Monday, July 18, 2016

Wedding Doll (Hatuna MeNiyar)




Mitzpe Ramon overlooking Ramon Crater 












WEDDING DOLL (Hatuna MeNiyar)                      C+                  
Israel  (82 mi)  2015  d:  Nitzan Giladi

Sort of a cross between the emotional fragility of The Glass Menagerie and the societal brutality shown to those who are different in WELCOME TO THE DOLLHOUSE (1995), featuring the travails of an attractive young special needs adult, Hagit (Moran Rosenblatt), whose mental deficiencies and childlike innocence are seen throughout, with a broad, engaging smile that greets nearly everyone, or her angered frustration with her mother, Sara (Assi Levy), whose everpresent, watchful eye prevents the kind of emancipation Hagit desires.  Relentlessly picked on by other kids in the neighborhood who continually tease her and call her names, where in an earlier incident she was traumatized when badly injured from a cruel incident, something her mother has never forgotten, so she tries as best she can to protect her from the outside world.  The problem, of course, is that the more she shelters her daughter, the greater her need for independence, as she’s happiest out on her own.  The film opens in a fragile and delicate world of Hagit meticulously constructing tiny dolls, usually representative of a bride or groom, as there are photos of wedding gowns surrounding the walls to her room.  One might say she is obsessed with the subject, as she dreams of getting married, thinking she would finally be free of the suffocating presence of her mother.  Yet time and again, we see her mother bale her out of unfortunate circumstances, where she obviously has her best interests at heart, but Hagit is smothered by her incessant, overly cautious restrictions, even going so far as turning her mother’s alarm clock off in the morning and sneaking out of the house on her own, only to be found waiting at a bus stop or walking down the road when her mother pulls up to offer a ride, knowing how easily it is for her to get hurt, as she is continually taunted and harassed by mean-spirited kids.  She does have a job to go to, where she works in a tiny toilet-paper factory, where the kindly owner Aryeh (Aryeh Cherner) is aware that he is “helping” her, allowing her in turn to help package his products, while his son Omri (Roy Assaf), seen cutting larger rolls stretching nearly ten feet into smaller more usable products, is just about the only other company employee.  Surprisingly Hagit flirts with him all the time, giving him the most recent doll that she made, where they can be seen kissing behind the scenes, unbeknownst to the owner. 

While there is a predictable structure to the film, edited throughout as a horror film, where from the outset the audience is waiting for some horrible unforeseeable event to occur, the filmmaker is content to postpone the inevitable until the end, constructing a growingly familiar world around the central figure, while at the same time offering a behind-the-scenes glimpse of the life Sara is secretly hiding from her daughter, as she receives nightly phone calls from an interested boyfriend admirer who would obviously like to spend more time with her than she allows, as she’s required to look after Hagit.  While it’s clear she’s sacrificed her own life for Hagit, but as she grows older, she’d like to think she could have a life all her own as well.  Hagit presses her for independence, yet when she gives it to her, such as leaving her alone to spend the night with her friend, Hagit is never far from her mind, never knowing what to expect when she returns, as she’s haunted by the possibilities, where it only takes a single incident of inflicted horror to damage her life forever.  The one element of surprise is the remoteness of the location, set in Mitzpe Ramon, a small town on a ridge overlooking the Negev Desert, where the scenery is spectacular, including the presence of wild Nubian ibex running free.  Home of the 500 foot deep Ramon Crater, one of Israel’s largest national parks, it contains a natural water source to sustain the animal population, with the crater created by eons of natural erosion, as the region was once covered by an ocean millions of years ago, while now the town supports a tiny population of less than 5000 residents.  Omri has a habit of throwing pebbles on Hagit’s window, which is a sign for her to meet him out on the cliffs overlooking the enormous expanse of the desert, where the vast emptiness may as well be a metaphor for her seemingly unobtainable idea of romance.  To Hagit, Omri’s love is real, where she expects they will be married one day, so she roundly rejects the friendship of other special needs male companions that her mother arranges to come and visit.  Her refusal to even come out of her bedroom during visits is hurtful to the other boy, who has to face his own constant stream of societal rejection.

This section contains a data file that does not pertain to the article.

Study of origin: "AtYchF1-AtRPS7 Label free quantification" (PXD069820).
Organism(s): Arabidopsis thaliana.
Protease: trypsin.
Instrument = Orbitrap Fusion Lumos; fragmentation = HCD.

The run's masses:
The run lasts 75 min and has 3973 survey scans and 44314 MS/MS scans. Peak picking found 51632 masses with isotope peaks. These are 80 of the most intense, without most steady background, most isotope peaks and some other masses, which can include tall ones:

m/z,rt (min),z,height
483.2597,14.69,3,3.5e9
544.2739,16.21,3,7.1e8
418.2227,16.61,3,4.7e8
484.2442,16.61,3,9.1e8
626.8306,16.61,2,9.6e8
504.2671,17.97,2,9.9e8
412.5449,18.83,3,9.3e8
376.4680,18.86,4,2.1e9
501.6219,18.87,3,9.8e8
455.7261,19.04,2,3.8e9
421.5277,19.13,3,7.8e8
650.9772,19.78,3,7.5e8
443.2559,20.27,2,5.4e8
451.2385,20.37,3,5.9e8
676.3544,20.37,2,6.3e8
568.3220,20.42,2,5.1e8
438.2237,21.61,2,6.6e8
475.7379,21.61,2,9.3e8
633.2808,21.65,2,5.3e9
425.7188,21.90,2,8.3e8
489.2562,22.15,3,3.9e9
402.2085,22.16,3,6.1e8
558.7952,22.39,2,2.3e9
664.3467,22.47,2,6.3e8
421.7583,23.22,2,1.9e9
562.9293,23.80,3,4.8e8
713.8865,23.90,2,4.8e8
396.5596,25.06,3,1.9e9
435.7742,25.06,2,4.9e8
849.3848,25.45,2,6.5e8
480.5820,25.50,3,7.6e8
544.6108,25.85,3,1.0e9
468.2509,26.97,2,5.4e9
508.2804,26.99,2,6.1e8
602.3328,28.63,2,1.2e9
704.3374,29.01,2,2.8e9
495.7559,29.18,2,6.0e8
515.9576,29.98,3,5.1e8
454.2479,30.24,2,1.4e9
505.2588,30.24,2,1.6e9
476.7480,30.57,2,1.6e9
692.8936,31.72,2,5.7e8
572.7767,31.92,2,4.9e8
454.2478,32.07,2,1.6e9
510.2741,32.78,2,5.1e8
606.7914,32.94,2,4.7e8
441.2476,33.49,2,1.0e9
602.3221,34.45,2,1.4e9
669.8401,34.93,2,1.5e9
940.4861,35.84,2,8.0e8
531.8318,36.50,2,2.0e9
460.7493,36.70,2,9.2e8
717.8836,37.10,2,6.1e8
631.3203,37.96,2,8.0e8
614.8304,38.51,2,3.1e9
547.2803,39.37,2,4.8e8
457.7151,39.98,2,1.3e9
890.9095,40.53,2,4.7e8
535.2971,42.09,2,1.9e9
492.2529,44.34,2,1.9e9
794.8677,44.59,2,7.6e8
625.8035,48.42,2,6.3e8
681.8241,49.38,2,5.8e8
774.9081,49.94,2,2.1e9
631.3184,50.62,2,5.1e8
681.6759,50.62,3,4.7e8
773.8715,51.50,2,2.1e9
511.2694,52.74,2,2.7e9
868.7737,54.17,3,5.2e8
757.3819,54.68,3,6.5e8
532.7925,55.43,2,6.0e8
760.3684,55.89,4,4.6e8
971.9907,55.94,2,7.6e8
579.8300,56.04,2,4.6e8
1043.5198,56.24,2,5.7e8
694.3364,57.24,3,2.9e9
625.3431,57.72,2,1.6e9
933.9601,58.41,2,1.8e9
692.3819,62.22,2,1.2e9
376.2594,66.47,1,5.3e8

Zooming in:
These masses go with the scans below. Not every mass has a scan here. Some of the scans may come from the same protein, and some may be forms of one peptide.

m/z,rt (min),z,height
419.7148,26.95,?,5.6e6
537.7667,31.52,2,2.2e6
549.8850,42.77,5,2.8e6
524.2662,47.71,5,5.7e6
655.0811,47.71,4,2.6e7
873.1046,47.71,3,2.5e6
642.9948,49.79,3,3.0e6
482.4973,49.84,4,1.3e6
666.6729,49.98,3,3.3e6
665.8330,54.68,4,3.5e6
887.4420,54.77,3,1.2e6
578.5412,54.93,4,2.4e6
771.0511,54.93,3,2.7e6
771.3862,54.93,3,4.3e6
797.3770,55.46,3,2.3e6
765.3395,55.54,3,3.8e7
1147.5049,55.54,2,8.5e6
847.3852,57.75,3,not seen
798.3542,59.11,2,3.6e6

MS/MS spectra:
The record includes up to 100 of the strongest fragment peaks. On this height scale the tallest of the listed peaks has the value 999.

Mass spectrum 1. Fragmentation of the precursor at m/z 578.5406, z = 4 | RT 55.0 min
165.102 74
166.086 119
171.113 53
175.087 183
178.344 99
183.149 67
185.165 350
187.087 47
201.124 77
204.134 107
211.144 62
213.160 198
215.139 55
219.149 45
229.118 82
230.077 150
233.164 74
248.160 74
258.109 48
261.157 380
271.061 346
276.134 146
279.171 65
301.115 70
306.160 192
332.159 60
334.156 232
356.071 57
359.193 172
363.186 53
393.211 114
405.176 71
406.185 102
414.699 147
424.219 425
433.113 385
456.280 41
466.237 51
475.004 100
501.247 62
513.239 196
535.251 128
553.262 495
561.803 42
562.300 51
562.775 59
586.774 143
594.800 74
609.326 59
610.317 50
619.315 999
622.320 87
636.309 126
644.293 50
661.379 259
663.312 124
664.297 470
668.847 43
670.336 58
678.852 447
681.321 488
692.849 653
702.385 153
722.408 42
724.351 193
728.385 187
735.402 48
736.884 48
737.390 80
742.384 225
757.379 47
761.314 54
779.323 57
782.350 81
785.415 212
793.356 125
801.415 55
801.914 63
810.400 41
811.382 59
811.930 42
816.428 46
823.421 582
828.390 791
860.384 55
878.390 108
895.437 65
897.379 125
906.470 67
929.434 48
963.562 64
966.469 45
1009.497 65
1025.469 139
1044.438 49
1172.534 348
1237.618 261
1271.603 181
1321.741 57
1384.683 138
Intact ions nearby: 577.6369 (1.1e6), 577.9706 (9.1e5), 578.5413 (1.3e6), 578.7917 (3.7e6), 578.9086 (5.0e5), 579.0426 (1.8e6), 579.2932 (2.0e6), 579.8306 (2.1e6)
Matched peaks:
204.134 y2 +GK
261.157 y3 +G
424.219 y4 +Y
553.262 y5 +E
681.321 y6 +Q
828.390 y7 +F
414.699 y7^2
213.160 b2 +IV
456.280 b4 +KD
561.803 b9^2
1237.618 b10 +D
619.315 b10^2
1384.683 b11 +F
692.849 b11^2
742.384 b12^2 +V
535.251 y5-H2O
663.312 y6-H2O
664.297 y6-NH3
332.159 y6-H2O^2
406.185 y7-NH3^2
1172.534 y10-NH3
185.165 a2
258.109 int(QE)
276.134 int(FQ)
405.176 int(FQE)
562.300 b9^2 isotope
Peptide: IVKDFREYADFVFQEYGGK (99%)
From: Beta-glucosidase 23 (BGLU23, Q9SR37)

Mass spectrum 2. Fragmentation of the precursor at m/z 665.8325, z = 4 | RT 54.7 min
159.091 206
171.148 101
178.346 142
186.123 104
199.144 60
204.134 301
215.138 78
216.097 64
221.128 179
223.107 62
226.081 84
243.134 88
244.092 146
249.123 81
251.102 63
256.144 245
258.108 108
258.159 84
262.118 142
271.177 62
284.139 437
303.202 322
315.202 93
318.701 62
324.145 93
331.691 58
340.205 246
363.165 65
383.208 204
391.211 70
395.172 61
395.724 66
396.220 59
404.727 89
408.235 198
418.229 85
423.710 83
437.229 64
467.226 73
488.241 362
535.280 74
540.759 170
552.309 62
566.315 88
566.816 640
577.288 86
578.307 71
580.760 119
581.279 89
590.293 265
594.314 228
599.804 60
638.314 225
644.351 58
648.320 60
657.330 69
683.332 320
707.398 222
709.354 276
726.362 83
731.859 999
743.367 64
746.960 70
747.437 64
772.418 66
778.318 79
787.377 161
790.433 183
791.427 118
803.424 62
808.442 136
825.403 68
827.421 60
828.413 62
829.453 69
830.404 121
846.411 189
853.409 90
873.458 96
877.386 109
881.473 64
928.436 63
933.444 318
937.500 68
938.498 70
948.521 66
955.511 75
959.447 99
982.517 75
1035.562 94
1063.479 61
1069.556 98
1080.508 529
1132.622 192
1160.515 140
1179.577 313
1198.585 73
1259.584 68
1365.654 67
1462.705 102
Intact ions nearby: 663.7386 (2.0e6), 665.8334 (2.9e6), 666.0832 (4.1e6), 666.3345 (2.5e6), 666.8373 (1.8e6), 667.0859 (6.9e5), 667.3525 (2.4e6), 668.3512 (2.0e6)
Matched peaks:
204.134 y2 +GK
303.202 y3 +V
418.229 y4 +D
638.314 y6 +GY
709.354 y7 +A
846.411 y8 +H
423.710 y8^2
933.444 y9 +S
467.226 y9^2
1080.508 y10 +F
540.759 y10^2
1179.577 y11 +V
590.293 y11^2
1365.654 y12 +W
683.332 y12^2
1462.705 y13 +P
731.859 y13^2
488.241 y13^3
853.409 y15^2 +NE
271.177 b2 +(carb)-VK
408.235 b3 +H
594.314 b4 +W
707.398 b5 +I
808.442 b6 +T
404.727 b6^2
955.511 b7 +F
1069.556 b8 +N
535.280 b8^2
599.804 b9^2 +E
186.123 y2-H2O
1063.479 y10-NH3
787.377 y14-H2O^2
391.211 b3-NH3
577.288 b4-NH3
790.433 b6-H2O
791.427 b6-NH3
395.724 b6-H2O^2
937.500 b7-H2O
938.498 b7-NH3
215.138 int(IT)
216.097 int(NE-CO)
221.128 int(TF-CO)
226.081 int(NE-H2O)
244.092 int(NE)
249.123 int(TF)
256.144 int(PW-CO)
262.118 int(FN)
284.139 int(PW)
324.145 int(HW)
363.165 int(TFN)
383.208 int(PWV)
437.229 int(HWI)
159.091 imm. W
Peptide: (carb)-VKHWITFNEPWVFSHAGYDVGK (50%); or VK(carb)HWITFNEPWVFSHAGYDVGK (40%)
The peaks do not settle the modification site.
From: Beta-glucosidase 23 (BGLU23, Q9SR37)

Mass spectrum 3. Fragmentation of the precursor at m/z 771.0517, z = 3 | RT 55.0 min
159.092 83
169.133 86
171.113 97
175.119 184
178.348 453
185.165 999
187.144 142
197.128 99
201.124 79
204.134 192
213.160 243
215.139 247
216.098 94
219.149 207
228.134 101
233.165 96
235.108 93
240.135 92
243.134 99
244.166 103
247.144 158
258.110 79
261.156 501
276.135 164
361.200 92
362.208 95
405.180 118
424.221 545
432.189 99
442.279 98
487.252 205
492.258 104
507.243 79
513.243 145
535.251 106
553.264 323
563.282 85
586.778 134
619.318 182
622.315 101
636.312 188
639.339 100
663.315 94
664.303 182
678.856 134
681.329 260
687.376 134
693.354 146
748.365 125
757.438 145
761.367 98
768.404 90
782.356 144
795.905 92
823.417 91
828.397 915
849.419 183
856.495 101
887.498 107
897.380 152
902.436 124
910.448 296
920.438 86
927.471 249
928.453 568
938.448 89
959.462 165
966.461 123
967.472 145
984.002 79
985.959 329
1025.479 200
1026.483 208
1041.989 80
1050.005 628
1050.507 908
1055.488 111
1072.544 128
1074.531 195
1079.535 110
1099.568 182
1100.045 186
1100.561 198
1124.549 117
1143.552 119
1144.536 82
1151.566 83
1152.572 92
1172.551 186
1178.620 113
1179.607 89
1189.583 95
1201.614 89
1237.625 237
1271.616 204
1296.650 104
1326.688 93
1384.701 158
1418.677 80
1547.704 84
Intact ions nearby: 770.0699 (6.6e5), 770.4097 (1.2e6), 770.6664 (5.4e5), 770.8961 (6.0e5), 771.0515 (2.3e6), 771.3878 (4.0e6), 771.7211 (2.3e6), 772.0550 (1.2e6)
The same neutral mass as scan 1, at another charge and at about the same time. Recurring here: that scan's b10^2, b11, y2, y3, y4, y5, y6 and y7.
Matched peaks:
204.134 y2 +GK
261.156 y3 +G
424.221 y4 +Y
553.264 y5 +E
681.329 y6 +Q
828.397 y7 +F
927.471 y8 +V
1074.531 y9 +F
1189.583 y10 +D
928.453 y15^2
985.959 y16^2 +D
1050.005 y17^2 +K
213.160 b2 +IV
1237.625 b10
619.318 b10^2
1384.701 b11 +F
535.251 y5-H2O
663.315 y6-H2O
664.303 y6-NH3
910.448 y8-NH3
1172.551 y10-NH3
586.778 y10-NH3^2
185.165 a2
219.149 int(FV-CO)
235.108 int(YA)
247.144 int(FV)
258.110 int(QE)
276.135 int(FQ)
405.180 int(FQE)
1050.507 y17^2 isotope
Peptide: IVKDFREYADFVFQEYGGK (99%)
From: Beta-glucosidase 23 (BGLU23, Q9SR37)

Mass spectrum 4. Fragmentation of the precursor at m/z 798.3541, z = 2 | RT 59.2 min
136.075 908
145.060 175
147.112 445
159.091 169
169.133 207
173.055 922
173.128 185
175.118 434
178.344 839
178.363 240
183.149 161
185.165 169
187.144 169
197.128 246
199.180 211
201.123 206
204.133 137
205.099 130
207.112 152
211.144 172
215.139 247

While the film fully explores the lives of mother and daughter, Sara, burdened with the responsibility to care for Hagit, is unable to spend much time with her married son Chen (Tomer Kapon) and his newborn baby, whose own views towards his sister are somewhat backwards, believing she belongs in an institution or a group home, still stinging apparently from an incident where Hagit nearly dropped his baby, unable to summon the trust afterwards.  These same thoughts run through Sara’s mind as well, constantly wondering what’s best for Hagit, visiting group homes and trying to imagine her daughter living there, where it’s a daily struggle to face her daughter’s constant resistance to her concerns.  Making matters worse, the factory is continually losing money, so despite Omri’s assurances to Hagit, believing he can change his father’s mind, the factory will be closing soon.  Searching for work elsewhere provides one of the saddest moments of the film, as she applies for a job in a store that sells wedding attire, supposedly the idealization of all her dreams, but they’re looking for a seamstress, while Hagit simply imagines surrounding herself with all the beautiful things in the store all day long, quite a stark contrast to the more crude conditions of a toilet-paper factory.  When the store never calls back, she thinks there’s something wrong with her phone, instead, they simply filled the position with someone who could actually do the job they were looking for, a reality that Hagit can never truly comprehend, as she constantly lives in her dreams.  When the film pivots into Omri’s world, it takes a turn for the worse, as his friends routinely call Hagit a “retard,” making fun of Omri for even hanging out with her, where their unsympathetic nature is ugly and crude, reflecting a miserablist view of humanity that exists throughout the film, where outside of Hagit’s dreamlife are vile haters and mean-spirited people who wouldn’t think twice about having fun at Hagit’s expense, making her the butt of all jokes.  This descent into savage cruelty is not altogether unexpected, but is difficult viewing for the beastly inhumanity on display, where guys think mocking others weaker than they are is just hilarious, getting drunk while feeling her up, even stupidly thinking they’re giving her a good time.  She’s terrified at the craven depravity she’s forced to endure before running away, where the audience has to wonder where can she ever be safe from this coarse treatment, which is the central question asked by this film all along.  While there are no easy answers, this film dwells on the misanthropic, offering little hope in human progress.  The film won the FIPRESCI prize for best Israeli first film, also best first film overall, and best actress for Assi Levy as the mother at the Jerusalem Film Festival of 2015.